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Survey of PPV and SE shows vaccination failure on Canadian farms

Researchers from Hipra recommend a revision of vaccination protocols following the discovery of vaccination failures on Canadian farms.

10 July 2019, at 9:00am

Introduction

The protective role of specific antibodies against Swine Erysipelas (SE) and Porcine Parvovirus (PPV) enhanced through vaccination is key to control infectious reproductive problems in breeders [1]. Therefore, the presence of gilts and sows seronegative to SE and PPV in vaccinated farms causes great concern among farmers; this is generally considered a marker of poor vaccination practices or low vaccine efficacy [2]. The present study was meant to survey the serological status of mature gilts and sows on Canadian farms implementing vaccination against the above-cited pathogens.

Materials and Methods

Eleven farms vaccinating against SE, PPV and Leptospira spp. (trivalent vaccines) from Canada, located in Alberta, Ontario and Saskatchewan provinces were recruited. Sera samples were collected according to table 1; between one and three farms in each cluster do not submit any sample or those were incorrectly submitted. Samples were then tested by ELISA to determine the presence of antibodies against SE by an in house assay (BIOVET, Canada) and PPV by INgezim PPV Compac (Ingenasa). All samples were taken from breeders (gestating gilts and sows) around 80 days of gestation, with the complete vaccination protocol.

Table 3 columns by 6 rows shows sample size of 476
Table 1

Herd sampling. Min-Max means the minimum or maximum number of samples submitted per farm for each cluster

Results

Results showed presence of seronegative subpopulations of breeders in sampled farms with the highest incidence among gilts. This problem was particularly evident when the antibody response against PPV was examined. Seronegative breeders were highly present among vaccinated gilts (53.6±37.5 percent) and to a lesser extent among sows with 2-4 farrowing (8.3±13.5 percent).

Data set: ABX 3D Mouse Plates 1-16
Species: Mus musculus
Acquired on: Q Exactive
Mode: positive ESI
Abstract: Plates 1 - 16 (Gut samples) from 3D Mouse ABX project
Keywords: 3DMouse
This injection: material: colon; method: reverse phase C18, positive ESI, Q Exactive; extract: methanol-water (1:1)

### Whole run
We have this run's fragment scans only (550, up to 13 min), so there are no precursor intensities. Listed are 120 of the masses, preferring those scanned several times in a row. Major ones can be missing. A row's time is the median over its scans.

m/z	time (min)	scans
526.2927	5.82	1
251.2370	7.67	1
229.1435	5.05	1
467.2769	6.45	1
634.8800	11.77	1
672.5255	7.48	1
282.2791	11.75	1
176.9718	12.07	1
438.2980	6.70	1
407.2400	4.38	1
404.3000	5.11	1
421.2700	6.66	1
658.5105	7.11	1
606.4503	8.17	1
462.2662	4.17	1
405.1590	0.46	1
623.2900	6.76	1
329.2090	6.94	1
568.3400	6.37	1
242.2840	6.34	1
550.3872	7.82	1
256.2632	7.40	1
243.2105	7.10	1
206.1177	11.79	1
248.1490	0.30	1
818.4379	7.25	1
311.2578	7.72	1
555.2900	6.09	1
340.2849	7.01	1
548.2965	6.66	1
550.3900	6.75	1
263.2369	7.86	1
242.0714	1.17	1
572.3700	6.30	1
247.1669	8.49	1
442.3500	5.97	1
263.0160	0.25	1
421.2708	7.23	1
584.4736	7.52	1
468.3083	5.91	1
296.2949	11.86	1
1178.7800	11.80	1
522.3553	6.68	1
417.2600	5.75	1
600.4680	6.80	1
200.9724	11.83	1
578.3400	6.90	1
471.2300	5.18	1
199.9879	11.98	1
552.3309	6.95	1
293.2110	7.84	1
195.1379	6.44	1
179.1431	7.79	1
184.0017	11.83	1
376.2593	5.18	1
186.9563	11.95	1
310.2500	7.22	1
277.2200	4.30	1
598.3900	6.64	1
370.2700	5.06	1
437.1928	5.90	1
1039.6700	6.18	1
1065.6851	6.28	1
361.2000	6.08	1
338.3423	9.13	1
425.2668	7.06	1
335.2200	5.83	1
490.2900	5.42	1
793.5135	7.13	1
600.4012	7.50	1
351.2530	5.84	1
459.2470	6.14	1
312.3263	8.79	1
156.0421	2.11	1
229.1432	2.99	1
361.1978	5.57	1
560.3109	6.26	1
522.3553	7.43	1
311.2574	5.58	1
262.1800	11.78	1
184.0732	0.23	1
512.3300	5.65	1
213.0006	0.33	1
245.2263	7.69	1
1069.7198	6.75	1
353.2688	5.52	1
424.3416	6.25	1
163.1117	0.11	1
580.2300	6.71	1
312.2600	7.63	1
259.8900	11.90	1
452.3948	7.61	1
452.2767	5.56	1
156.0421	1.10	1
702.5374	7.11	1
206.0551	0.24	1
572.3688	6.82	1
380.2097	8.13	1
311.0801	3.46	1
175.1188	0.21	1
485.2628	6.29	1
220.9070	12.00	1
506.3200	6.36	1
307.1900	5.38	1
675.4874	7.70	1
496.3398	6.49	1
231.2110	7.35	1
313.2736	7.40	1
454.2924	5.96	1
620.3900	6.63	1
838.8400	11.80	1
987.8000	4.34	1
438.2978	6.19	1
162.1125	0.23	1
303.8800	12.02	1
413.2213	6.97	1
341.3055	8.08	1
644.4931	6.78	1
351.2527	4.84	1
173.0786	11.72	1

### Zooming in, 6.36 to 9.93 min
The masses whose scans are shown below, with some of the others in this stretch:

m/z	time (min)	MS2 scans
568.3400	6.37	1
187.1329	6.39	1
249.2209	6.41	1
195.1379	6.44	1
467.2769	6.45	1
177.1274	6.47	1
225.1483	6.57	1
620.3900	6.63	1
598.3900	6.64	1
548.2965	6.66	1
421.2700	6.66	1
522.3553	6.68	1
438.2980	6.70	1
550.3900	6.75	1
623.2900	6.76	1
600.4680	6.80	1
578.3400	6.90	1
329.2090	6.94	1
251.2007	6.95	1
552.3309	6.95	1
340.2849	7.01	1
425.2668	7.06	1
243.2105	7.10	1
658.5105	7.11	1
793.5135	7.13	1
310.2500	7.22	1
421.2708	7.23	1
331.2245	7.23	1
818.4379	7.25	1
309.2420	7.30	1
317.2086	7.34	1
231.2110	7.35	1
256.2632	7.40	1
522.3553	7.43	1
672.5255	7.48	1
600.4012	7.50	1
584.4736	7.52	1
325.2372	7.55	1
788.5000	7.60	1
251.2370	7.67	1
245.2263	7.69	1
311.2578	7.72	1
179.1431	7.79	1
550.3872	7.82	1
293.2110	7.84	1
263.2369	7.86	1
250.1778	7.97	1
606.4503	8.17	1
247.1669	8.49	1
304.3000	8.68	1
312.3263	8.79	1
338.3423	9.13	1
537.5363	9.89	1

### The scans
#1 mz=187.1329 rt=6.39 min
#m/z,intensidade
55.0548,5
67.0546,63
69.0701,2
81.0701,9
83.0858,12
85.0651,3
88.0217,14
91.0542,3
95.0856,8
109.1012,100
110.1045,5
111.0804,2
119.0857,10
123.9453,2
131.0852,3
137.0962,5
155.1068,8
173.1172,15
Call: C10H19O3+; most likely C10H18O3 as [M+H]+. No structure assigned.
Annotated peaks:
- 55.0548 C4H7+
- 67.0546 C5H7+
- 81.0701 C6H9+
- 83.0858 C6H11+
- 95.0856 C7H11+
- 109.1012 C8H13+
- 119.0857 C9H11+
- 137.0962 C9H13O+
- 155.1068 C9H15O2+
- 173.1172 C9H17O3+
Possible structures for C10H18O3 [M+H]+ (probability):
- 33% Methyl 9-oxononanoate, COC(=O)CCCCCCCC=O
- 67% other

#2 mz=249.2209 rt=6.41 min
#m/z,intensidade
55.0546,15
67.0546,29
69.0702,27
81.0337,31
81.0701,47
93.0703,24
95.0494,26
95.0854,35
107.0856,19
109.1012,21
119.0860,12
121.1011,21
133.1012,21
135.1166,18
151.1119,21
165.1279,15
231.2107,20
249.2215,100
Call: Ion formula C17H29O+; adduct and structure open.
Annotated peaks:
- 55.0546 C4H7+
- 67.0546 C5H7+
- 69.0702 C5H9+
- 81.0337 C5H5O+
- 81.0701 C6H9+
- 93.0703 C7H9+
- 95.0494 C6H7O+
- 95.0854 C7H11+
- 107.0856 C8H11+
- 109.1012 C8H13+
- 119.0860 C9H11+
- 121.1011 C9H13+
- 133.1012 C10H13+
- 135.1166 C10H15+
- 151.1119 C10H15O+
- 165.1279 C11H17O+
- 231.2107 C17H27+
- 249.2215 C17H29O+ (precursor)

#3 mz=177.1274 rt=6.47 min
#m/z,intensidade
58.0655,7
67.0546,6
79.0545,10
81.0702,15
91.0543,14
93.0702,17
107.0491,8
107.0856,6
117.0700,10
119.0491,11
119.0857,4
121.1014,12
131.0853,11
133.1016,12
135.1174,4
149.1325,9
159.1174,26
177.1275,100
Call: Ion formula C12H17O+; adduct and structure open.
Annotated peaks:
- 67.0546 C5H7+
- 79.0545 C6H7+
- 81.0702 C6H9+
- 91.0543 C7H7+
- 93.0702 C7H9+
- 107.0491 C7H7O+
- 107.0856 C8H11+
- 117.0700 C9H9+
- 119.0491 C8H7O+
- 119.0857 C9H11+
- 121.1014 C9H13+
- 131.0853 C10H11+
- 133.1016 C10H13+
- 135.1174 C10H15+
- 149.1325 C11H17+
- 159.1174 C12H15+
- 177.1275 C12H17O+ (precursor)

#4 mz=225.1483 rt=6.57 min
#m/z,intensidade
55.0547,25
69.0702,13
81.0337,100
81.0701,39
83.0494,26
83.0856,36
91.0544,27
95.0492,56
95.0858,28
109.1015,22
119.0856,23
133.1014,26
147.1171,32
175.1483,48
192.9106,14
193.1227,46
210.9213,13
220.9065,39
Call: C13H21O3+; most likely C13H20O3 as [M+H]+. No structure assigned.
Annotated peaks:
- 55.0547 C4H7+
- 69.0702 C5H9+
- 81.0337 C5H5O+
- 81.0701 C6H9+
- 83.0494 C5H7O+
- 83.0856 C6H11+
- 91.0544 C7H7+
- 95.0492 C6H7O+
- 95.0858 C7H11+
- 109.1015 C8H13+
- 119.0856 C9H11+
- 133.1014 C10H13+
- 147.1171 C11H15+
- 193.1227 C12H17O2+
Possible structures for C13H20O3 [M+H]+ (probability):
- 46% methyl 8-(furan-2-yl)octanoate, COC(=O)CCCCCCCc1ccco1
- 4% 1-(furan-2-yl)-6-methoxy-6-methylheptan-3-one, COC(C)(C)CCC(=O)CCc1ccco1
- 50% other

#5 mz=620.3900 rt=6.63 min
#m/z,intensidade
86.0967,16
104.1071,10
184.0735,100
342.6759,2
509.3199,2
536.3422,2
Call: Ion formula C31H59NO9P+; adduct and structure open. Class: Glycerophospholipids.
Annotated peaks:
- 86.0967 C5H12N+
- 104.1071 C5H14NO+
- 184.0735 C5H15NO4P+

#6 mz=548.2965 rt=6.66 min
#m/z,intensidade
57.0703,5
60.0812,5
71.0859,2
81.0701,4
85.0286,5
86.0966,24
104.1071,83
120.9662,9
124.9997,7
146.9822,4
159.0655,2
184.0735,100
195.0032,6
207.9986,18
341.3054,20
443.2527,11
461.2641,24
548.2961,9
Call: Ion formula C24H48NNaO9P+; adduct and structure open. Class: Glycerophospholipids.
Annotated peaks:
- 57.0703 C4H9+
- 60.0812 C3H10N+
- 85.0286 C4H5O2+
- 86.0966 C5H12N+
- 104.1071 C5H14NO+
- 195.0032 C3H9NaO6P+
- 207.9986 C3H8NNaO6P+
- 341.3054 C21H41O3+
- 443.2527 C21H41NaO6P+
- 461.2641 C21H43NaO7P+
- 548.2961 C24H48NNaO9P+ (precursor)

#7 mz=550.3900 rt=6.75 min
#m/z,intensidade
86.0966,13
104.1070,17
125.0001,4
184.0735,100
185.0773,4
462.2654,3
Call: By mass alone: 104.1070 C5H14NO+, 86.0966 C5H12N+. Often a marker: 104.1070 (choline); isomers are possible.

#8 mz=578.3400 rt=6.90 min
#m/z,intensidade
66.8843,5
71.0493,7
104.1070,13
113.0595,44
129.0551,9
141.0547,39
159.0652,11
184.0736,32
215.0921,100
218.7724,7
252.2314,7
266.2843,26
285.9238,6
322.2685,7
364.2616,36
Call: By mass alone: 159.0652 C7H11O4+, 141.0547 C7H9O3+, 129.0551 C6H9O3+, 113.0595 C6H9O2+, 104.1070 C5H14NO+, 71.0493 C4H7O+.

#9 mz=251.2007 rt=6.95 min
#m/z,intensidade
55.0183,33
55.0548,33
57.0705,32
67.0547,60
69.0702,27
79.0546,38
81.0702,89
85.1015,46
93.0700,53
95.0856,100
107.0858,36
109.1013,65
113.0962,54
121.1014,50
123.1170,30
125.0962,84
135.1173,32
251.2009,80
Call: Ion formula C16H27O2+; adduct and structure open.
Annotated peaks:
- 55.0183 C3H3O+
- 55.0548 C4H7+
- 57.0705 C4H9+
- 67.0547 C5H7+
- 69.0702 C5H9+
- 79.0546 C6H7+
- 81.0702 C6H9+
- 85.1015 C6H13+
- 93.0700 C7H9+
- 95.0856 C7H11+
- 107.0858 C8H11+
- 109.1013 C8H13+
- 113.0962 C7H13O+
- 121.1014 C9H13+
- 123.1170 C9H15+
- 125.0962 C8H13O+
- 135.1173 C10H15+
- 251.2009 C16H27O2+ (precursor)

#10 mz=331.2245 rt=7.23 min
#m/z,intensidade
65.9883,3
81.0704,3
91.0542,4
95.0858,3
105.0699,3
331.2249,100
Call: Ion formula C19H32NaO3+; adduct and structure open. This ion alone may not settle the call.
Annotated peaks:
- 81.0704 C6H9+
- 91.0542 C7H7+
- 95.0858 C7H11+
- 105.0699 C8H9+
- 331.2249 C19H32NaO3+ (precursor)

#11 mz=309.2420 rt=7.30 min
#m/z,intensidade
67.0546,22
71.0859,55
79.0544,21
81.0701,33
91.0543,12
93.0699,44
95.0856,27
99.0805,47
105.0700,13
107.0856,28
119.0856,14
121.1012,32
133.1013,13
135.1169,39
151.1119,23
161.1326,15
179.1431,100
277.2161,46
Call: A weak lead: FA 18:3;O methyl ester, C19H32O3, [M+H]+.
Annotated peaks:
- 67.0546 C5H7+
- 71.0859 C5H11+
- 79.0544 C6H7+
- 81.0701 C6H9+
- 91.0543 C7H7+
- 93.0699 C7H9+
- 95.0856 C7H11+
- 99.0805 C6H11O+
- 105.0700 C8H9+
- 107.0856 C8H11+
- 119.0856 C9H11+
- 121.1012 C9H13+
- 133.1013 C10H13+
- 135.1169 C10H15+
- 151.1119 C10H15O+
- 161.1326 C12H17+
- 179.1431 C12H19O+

Chart showing that gilts and sows are significantly different groups when antibodies respond to PPV
Figure 1

Antibody response against PPV in sows of different parity; results are represented as average and standard deviation of the percentage of negative breeders per farm. Different letters denote a statistical significant difference (Mann-Whitney U test; p<0.05).

In contrast, the problem was less evident when the antibody response against SE was examined. Low percentage of seronegative breeders was detected and these were mostly present among vaccinated gilts (12.3±10.8 percent).

Chart showing that gilts and sows are significantly different groups when antibodies respond to SE but with lower percent incidence than PPV
Figure 2

Antibody response against SE in sows of different parity; results are represented as average and standard deviation of the percentage of negative breeders per farm. Different letters denote a statistical significant difference (Mann-Whitney U test; p<0.05).

Finally, data was crossed to study the relationship between SE and PPV responses in gilts. Interestingly, the percentage of gilts positive to both pathogens was 29.5 percent. Moreover, a disagreement between PPV and SE results was found (Cohen’s kappa, k=0.031). Considering that used vaccines were trivalent, these results might suggest disequilibrium between the immune response induced by PPV and SE antigens contained in the same vaccine or a significant circulation of SE in studied farms.

Conclusions

Results might suggest weaknesses in currently implemented vaccination protocols in the Canadian pork industry. Therefore, vaccine’s protocols or/and vaccines used should be revised or changed. However, the importance of the presence of these subpopulations of seronegative gilts and sows in the herd immunity needs to be elucidated.